The NCSL Blog


By Katie Ziegler

David Long, who rose to become the Senate pro tem in Indiana, remembers an early meeting in his legislative career. He asked to talk with the chair of the finance committee to discuss the state’s income tax law and proceeded to tell him “how dumb aspects of it were.”

Blog logoHe then asked who wrote the law and the chairman said, “I did.”

That’s just one example of lessons learned from four legislative leaders who participated in “What I Wish I Knew,” a two-part series for NCSL's podcast, “Our American States,” The legislators shared stories about misperceptions and mistakes they made in those early days, with a goal of providing advice to the hundreds of new state legislators across the country.

Current NCSL President and Illinois Senator Toi Hutchinson (D) remembers the “big disconnect between what people think legislators do and what legislators actually do.” Utah Senator Curt Bramble (R) thought politics was a rough-and-tumble sport and that he “needed to come out of the starting gates being very aggressive.”

Former New Hampshire House Speaker Terie Norelli (D) regrets when she agreed to speak too soon about a measure and was “certainly not as prepared as I could have been.”

The series offers key advice to state legislators just starting their careers. The leaders talk about how to make the most of committee assignments, what to do when talking on the chamber floor, and the importance of keeping in touch with constituents. “Something has to be different or better because I was there, even if it’s just for that one person,” Hutchinson notes.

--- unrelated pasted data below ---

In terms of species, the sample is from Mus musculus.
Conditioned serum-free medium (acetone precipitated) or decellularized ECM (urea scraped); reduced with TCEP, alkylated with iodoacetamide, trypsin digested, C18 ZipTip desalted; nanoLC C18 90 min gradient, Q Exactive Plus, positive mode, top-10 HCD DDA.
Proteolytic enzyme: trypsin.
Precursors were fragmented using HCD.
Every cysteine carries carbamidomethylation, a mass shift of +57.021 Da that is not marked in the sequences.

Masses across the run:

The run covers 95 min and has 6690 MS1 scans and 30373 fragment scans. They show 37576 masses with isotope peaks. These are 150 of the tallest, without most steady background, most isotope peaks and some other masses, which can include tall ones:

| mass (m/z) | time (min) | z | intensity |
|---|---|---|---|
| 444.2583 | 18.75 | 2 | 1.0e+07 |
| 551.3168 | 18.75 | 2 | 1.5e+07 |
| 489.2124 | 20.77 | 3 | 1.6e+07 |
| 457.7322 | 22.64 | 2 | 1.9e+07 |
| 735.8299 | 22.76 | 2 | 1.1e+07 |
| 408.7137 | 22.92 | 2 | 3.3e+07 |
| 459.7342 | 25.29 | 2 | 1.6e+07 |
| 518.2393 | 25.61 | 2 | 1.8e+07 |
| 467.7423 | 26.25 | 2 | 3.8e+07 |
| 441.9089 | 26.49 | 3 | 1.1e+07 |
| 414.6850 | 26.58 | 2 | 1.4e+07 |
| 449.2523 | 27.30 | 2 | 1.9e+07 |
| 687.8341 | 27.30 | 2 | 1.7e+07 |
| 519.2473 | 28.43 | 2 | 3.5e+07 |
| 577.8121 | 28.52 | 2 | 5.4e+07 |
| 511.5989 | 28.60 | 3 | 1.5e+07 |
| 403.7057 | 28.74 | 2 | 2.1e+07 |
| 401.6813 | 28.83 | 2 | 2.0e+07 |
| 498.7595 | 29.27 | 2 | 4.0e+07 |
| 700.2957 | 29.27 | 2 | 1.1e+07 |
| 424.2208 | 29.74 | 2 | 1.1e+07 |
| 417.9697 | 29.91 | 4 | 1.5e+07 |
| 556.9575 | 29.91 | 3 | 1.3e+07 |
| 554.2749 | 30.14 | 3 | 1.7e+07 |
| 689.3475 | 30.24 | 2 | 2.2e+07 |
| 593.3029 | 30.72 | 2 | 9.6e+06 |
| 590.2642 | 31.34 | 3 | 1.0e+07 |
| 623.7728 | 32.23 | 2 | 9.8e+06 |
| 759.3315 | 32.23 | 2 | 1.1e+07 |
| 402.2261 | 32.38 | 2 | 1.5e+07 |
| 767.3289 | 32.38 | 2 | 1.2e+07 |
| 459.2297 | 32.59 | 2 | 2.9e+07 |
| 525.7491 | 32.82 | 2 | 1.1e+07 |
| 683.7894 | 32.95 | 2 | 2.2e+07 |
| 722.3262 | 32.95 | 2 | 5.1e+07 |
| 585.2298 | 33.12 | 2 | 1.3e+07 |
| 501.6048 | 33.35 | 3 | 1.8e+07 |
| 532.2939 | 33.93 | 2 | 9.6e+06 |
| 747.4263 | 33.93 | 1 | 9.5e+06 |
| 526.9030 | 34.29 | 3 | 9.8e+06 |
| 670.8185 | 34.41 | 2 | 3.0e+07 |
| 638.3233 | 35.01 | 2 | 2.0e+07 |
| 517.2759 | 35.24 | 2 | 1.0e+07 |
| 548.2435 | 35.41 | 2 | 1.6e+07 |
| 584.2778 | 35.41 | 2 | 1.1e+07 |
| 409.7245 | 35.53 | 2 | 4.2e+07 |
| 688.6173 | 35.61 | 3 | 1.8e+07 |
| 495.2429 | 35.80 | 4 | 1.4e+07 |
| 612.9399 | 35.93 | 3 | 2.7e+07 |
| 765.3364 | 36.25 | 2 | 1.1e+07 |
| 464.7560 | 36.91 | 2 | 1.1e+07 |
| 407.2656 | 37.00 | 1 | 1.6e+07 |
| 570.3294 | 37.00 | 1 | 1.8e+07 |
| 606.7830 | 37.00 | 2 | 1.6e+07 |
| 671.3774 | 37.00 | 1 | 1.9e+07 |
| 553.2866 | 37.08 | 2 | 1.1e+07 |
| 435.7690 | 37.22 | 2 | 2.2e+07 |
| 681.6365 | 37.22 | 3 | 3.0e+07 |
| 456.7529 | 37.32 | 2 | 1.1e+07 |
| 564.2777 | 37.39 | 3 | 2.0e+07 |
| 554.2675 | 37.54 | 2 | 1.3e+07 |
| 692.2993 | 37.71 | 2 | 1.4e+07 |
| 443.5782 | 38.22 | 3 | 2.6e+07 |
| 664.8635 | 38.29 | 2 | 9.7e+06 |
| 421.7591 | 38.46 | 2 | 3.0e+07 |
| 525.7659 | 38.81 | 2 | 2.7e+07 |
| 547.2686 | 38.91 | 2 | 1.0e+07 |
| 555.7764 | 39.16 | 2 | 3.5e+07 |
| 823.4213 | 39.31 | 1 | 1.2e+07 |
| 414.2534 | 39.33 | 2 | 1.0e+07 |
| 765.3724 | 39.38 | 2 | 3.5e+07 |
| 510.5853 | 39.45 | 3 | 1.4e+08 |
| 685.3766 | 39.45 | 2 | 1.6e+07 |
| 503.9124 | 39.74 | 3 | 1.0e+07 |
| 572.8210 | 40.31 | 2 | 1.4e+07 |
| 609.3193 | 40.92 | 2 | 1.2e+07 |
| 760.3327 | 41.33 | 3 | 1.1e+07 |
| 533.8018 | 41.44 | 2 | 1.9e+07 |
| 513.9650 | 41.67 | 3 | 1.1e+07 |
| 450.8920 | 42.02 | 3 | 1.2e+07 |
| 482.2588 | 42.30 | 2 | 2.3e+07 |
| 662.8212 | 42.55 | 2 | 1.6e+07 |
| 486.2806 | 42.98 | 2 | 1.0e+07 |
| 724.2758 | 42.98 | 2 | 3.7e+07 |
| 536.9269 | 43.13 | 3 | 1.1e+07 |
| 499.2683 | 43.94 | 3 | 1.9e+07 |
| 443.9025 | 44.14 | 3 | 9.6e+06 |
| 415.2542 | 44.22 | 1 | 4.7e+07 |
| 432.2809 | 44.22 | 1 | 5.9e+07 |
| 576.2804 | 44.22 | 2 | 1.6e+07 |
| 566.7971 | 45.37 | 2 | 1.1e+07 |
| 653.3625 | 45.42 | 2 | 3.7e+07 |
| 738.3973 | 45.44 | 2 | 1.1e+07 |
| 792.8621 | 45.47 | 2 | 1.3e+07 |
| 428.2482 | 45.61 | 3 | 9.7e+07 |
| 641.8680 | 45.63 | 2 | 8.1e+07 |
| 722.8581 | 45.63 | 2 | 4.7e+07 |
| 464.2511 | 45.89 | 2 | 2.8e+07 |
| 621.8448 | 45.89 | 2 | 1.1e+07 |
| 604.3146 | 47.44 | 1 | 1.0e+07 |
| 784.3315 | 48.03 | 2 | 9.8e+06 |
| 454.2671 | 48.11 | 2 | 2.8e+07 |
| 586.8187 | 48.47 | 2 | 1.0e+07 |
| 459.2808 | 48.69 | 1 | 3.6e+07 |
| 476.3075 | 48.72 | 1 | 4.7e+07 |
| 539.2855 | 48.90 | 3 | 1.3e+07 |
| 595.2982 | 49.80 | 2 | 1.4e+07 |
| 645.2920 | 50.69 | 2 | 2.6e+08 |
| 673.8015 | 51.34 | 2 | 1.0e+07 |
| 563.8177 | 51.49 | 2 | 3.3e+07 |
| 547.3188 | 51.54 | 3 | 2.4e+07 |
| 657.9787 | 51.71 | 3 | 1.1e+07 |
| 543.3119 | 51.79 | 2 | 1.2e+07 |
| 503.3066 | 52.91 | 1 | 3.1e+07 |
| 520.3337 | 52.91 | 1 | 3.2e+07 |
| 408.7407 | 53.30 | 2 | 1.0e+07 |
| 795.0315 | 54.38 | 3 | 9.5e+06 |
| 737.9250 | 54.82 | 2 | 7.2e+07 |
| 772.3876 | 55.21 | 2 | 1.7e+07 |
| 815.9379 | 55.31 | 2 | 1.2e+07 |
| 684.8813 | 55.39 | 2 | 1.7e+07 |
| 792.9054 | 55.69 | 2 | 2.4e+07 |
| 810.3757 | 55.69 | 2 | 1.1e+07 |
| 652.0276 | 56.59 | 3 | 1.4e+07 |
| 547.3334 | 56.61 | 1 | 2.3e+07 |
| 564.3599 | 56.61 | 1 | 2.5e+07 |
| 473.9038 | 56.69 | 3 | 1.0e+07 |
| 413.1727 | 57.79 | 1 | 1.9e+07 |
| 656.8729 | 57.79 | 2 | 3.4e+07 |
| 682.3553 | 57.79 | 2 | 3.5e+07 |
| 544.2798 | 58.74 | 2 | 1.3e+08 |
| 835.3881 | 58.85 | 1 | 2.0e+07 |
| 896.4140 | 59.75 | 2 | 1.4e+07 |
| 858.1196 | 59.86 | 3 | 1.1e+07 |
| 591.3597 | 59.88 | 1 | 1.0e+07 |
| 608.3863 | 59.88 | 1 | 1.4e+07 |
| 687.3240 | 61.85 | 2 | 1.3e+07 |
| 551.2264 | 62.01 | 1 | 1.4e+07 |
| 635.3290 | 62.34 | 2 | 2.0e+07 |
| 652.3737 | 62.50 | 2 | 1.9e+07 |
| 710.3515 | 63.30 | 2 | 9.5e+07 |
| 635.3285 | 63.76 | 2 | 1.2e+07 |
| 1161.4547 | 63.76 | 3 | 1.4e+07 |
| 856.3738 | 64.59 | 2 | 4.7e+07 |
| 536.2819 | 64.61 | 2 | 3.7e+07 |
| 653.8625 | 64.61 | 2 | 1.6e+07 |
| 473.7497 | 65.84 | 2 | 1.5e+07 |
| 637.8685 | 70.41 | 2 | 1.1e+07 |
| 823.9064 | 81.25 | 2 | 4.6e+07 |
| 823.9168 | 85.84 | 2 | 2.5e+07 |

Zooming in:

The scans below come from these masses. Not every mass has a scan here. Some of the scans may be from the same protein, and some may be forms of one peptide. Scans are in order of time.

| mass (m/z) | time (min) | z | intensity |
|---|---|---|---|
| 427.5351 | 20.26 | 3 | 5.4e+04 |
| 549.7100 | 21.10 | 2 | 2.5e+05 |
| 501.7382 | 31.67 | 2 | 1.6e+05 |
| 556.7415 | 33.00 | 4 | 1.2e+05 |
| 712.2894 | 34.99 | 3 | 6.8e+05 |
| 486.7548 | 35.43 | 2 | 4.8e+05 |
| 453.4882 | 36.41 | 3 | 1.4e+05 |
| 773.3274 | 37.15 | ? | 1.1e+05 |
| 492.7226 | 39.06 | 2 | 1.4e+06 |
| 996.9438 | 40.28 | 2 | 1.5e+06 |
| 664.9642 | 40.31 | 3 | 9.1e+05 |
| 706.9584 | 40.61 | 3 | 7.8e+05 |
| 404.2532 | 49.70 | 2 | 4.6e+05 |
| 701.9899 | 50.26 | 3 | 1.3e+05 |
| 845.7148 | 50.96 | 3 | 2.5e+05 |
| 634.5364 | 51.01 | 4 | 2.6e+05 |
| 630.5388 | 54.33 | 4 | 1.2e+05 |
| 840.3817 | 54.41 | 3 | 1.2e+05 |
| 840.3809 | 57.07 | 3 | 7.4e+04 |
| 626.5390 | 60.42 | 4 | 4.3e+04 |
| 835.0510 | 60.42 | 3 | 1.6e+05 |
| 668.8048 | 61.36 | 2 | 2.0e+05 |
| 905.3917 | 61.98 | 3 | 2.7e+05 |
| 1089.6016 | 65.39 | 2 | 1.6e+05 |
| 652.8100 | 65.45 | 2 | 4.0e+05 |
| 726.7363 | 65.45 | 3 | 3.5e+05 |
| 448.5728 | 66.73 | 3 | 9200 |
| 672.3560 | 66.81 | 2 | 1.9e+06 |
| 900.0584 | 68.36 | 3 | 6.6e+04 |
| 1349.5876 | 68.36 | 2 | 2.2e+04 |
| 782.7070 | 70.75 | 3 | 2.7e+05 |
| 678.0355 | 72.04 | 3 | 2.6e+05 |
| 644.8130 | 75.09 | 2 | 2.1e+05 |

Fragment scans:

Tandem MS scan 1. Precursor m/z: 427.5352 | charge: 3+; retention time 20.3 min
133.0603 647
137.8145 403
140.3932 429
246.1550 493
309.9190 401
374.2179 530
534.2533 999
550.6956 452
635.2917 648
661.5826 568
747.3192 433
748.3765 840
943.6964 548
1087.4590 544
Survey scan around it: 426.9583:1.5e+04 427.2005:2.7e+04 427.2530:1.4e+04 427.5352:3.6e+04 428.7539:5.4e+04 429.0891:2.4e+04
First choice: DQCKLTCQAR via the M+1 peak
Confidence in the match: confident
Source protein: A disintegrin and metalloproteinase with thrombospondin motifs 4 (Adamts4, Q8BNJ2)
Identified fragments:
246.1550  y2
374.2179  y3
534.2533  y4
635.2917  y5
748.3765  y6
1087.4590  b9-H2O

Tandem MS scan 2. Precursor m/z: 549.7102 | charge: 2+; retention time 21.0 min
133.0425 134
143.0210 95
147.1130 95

Finding mentors right away made a difference for all the leaders. Long, a Republican, believed in it so strongly that he set up a mentorship program when he became the Senate leader. “It’s important to have someone you can bounce ideas off of and talk to confidentially and ask, ‘Why is this happening? What’s the history of this?’ They’ll tell you,” he says.

Bramble says interacting with lobbyists is a skill new legislators must learn. “If a person is a paid lobbyist, recognize that they’re paid for their opinion,” he advises. The leaders also offer expertise in media relations and highlight the critical importance of legislative staff.

They all agree that developing relationships with members of a caucus, the other party, legislators in the other chamber and the governor’s office is critical to a legislator’s success. “I think the most important thing is remembering why you’re there," Norelli says. "Sometimes in the heat of things, it truly can feel like a game, a sport.”

Listen to Part 1 and Part 2 of the podcast series. Transcripts are also available. The discussion will be published in the March/April edition of NCSL’s State Legislatures magazine.

Katie Ziegler is the program manager of NCSL's Women's Legislative Network.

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About the NCSL Blog

This blog offers updates on the National Conference of State Legislatures' research and training, the latest on federalism and the state legislative institution, and posts about state legislators and legislative staff. The blog is edited by NCSL staff and written primarily by NCSL's experts on public policy and the state legislative institution.